- The Washington Times - Monday, November 7, 2005

HOUSTON (AP) — Two spacewalkers installed a camera on the outside of the International Space Station yesterday and tossed overboard a surplus data-collecting device, sending it spinning into the void like a spiraling football.

“How’s that for a Hail Mary pass?” American astronaut William McArthur Jr. radioed, using a football phrase.

“That was pretty impressive,” Mission Control responded.

Mr. McArthur and his Russian crewmate, Valery Tokarev, left the orbiting space station unmanned during the nearly 5-hour spacewalk.

One crew member normally stays aboard while two others venture outside, but the space station crew has been reduced to two since the Space Shuttle Columbia disaster in 2003, and it has been left empty nine times during spacewalks since then.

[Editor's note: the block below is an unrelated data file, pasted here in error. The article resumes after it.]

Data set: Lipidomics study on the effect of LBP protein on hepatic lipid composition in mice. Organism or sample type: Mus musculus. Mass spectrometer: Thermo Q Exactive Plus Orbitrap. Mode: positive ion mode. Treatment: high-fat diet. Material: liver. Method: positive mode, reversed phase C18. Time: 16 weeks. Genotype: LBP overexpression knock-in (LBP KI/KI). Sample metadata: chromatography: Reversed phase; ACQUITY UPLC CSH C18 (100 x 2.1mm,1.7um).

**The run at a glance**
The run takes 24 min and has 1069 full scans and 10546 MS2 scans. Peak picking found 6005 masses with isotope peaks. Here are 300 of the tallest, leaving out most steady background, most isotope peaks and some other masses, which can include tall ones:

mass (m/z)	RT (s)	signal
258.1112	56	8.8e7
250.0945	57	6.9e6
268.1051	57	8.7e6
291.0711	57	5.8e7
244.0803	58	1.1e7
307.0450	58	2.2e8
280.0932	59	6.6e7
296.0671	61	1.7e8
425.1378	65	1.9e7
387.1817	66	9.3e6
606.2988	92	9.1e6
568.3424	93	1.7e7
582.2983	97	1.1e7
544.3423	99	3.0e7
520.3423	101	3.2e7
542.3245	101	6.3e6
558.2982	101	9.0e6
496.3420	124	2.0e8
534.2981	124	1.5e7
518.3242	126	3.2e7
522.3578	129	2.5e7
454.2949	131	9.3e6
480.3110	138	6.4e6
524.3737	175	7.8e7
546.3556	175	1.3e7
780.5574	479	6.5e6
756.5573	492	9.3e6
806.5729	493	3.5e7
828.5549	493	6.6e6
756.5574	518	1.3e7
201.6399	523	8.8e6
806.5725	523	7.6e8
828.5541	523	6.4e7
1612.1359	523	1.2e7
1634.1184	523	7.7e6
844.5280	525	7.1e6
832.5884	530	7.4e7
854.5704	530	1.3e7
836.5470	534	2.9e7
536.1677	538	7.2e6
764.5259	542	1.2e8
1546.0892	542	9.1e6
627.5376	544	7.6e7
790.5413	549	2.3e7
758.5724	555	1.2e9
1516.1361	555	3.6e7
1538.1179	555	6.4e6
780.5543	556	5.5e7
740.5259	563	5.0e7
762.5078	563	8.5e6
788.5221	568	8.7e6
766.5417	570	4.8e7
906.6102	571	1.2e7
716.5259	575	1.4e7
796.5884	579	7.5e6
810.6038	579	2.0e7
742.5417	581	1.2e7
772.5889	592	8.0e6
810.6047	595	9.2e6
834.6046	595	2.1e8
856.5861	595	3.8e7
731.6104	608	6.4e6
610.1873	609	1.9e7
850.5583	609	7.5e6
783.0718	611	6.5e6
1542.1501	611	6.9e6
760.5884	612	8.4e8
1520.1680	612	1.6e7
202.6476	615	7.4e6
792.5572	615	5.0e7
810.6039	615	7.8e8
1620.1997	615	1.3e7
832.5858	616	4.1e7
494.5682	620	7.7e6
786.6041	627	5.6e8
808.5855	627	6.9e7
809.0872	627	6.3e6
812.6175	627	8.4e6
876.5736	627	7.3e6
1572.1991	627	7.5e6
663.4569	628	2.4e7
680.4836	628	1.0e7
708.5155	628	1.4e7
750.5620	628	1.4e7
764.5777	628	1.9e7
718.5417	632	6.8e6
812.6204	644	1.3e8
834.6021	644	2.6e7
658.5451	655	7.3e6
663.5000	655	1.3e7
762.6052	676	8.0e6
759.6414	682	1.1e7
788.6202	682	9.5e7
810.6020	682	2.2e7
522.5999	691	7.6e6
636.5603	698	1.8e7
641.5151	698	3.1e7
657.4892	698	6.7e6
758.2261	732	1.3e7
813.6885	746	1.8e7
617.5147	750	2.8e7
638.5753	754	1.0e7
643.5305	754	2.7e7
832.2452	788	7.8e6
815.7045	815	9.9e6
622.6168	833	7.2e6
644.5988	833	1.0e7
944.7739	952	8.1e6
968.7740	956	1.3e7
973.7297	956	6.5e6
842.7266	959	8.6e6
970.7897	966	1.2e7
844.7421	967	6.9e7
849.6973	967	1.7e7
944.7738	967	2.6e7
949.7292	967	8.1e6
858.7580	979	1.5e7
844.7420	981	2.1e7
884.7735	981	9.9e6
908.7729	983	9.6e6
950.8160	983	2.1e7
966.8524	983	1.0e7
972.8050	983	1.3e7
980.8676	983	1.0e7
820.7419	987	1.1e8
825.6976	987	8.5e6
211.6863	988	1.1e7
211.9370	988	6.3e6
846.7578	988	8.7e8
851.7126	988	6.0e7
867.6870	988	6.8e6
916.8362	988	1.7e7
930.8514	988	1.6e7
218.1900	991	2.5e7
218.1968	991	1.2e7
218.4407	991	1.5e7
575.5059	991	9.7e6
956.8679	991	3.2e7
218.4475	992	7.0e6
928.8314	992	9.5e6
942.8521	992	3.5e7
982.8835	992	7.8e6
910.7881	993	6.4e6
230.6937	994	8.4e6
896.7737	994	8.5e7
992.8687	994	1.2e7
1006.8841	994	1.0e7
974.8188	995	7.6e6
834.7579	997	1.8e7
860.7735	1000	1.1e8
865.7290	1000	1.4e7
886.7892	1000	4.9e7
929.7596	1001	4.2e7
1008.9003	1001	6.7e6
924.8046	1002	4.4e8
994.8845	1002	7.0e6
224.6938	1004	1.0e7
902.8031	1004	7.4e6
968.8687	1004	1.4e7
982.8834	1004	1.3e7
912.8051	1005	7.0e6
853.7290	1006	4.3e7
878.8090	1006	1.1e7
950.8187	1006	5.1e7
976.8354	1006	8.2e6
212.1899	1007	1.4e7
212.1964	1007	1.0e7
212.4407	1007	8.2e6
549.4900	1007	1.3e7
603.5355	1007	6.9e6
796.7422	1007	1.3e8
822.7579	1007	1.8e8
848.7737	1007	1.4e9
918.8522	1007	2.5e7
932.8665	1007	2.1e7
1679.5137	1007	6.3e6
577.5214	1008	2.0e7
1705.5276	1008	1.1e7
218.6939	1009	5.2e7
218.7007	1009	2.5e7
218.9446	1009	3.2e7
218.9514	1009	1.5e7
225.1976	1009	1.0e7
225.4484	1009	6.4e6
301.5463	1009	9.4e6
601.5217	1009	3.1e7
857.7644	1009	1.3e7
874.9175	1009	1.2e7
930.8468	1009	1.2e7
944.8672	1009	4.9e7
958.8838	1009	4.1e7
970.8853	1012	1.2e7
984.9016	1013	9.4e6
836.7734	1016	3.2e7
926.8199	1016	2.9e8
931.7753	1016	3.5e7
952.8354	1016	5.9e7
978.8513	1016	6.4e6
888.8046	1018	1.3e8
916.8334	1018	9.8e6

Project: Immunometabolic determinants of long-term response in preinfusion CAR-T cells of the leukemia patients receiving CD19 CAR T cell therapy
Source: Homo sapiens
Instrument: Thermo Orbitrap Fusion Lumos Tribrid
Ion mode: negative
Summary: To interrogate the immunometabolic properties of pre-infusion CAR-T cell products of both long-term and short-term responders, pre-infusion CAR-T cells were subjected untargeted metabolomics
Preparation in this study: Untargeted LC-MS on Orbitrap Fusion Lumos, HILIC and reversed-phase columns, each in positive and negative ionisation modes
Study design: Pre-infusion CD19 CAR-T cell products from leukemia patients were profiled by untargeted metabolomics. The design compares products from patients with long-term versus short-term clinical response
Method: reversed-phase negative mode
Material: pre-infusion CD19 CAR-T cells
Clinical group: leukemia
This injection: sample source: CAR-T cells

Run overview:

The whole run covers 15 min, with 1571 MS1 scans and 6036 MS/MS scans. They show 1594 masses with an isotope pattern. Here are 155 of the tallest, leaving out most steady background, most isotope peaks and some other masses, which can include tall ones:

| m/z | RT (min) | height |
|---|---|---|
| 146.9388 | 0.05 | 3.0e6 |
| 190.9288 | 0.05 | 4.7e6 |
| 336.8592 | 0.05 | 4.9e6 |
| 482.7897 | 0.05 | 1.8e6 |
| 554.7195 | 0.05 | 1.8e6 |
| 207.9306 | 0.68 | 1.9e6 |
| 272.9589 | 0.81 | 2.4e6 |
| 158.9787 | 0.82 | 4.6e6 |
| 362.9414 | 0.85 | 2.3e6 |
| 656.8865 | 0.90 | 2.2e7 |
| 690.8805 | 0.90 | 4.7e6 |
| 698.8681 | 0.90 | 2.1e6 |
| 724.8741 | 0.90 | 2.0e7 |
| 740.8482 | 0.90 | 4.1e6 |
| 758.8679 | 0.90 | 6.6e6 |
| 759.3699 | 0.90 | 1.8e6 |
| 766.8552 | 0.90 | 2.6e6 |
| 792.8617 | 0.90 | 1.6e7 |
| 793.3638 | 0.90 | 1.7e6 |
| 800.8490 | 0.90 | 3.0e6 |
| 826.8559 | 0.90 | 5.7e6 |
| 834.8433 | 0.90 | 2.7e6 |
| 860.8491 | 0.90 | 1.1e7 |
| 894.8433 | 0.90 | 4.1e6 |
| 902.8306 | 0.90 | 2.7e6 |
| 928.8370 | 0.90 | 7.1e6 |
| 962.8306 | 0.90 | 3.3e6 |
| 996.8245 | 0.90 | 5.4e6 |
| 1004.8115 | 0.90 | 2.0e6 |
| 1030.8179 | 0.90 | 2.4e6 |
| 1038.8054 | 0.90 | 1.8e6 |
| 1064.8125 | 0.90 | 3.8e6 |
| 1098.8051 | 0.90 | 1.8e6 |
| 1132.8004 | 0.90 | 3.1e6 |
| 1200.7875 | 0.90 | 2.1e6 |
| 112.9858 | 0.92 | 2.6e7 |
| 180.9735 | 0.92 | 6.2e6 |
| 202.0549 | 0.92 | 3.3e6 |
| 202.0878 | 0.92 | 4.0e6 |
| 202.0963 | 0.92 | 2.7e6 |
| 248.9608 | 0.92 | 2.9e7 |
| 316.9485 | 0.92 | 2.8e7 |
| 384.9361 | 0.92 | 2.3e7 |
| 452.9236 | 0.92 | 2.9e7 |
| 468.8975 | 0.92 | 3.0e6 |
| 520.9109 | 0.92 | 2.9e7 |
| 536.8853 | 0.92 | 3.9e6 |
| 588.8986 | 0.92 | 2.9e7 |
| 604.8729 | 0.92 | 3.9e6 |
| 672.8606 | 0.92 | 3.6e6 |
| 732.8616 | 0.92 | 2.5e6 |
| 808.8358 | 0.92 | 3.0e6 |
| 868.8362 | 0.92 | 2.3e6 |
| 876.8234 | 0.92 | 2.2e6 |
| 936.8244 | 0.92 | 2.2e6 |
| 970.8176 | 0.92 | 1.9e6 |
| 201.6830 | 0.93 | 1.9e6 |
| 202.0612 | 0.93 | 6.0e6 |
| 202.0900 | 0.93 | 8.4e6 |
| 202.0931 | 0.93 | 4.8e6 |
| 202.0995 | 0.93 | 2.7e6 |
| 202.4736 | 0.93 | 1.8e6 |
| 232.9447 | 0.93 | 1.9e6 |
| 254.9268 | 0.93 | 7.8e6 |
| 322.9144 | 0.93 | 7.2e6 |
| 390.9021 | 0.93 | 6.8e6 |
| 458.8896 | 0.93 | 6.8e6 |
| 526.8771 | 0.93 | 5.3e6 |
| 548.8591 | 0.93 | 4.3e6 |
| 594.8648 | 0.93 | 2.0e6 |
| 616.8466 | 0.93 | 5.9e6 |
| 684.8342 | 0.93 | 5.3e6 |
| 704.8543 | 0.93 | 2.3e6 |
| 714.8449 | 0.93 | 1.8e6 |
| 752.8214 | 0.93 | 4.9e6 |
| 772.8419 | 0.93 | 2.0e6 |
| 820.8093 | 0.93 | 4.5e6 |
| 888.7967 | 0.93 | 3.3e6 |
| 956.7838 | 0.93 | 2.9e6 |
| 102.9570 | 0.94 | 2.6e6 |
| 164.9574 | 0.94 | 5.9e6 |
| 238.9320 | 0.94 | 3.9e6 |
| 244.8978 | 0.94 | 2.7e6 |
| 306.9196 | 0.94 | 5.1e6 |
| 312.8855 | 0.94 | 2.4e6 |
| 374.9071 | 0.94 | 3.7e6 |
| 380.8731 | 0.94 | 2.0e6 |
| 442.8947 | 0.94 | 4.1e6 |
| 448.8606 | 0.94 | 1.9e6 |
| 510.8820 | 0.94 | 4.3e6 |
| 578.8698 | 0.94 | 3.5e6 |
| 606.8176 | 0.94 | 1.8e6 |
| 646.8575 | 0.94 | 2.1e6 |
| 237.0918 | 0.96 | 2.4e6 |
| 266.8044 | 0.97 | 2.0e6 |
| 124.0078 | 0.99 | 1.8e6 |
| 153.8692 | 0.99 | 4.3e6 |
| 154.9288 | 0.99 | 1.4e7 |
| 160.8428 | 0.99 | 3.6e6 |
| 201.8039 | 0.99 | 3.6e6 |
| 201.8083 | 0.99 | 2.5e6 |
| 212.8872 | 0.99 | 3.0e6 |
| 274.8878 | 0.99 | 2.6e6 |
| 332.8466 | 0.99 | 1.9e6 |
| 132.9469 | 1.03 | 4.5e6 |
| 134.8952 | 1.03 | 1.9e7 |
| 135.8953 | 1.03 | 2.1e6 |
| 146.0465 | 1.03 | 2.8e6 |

The new camera will help astronauts add segments to the orbiting space station.

The device thrown overboard was used to collect data on electrical activity around the space station. It was designed to work for only a few months and no longer was needed.

Engineers were afraid pieces might break off and damage the space station, so they cut it loose. The device, which weighs about 60 pounds and has solar panels that extend about 2 feet, is expected to burn up in the atmosphere in about three months.

“It’s a good day in space,” Mr. McArthur said as he and Mr. Tokarev wrapped up their work. “I’m happy as a clam.”

The spacewalking pair helped each other into their spacesuits without the assistance of a third crew member.

The spacewalk was delayed by an hour because of trouble with the U.S. airlock, which did not depressurize completely at first. But the pair quickly made up for lost time as they worked outside.

It was the first time in two years that spacewalkers exited through the U.S. airlock. The station’s Russian airlock and spacesuits had been used in recent years because of cooling and contamination problems with the U.S. airlock and spacesuits.

When NASA returned to manned spaceflight with the launch of Discovery in July, the shuttle brought new U.S. spacesuits.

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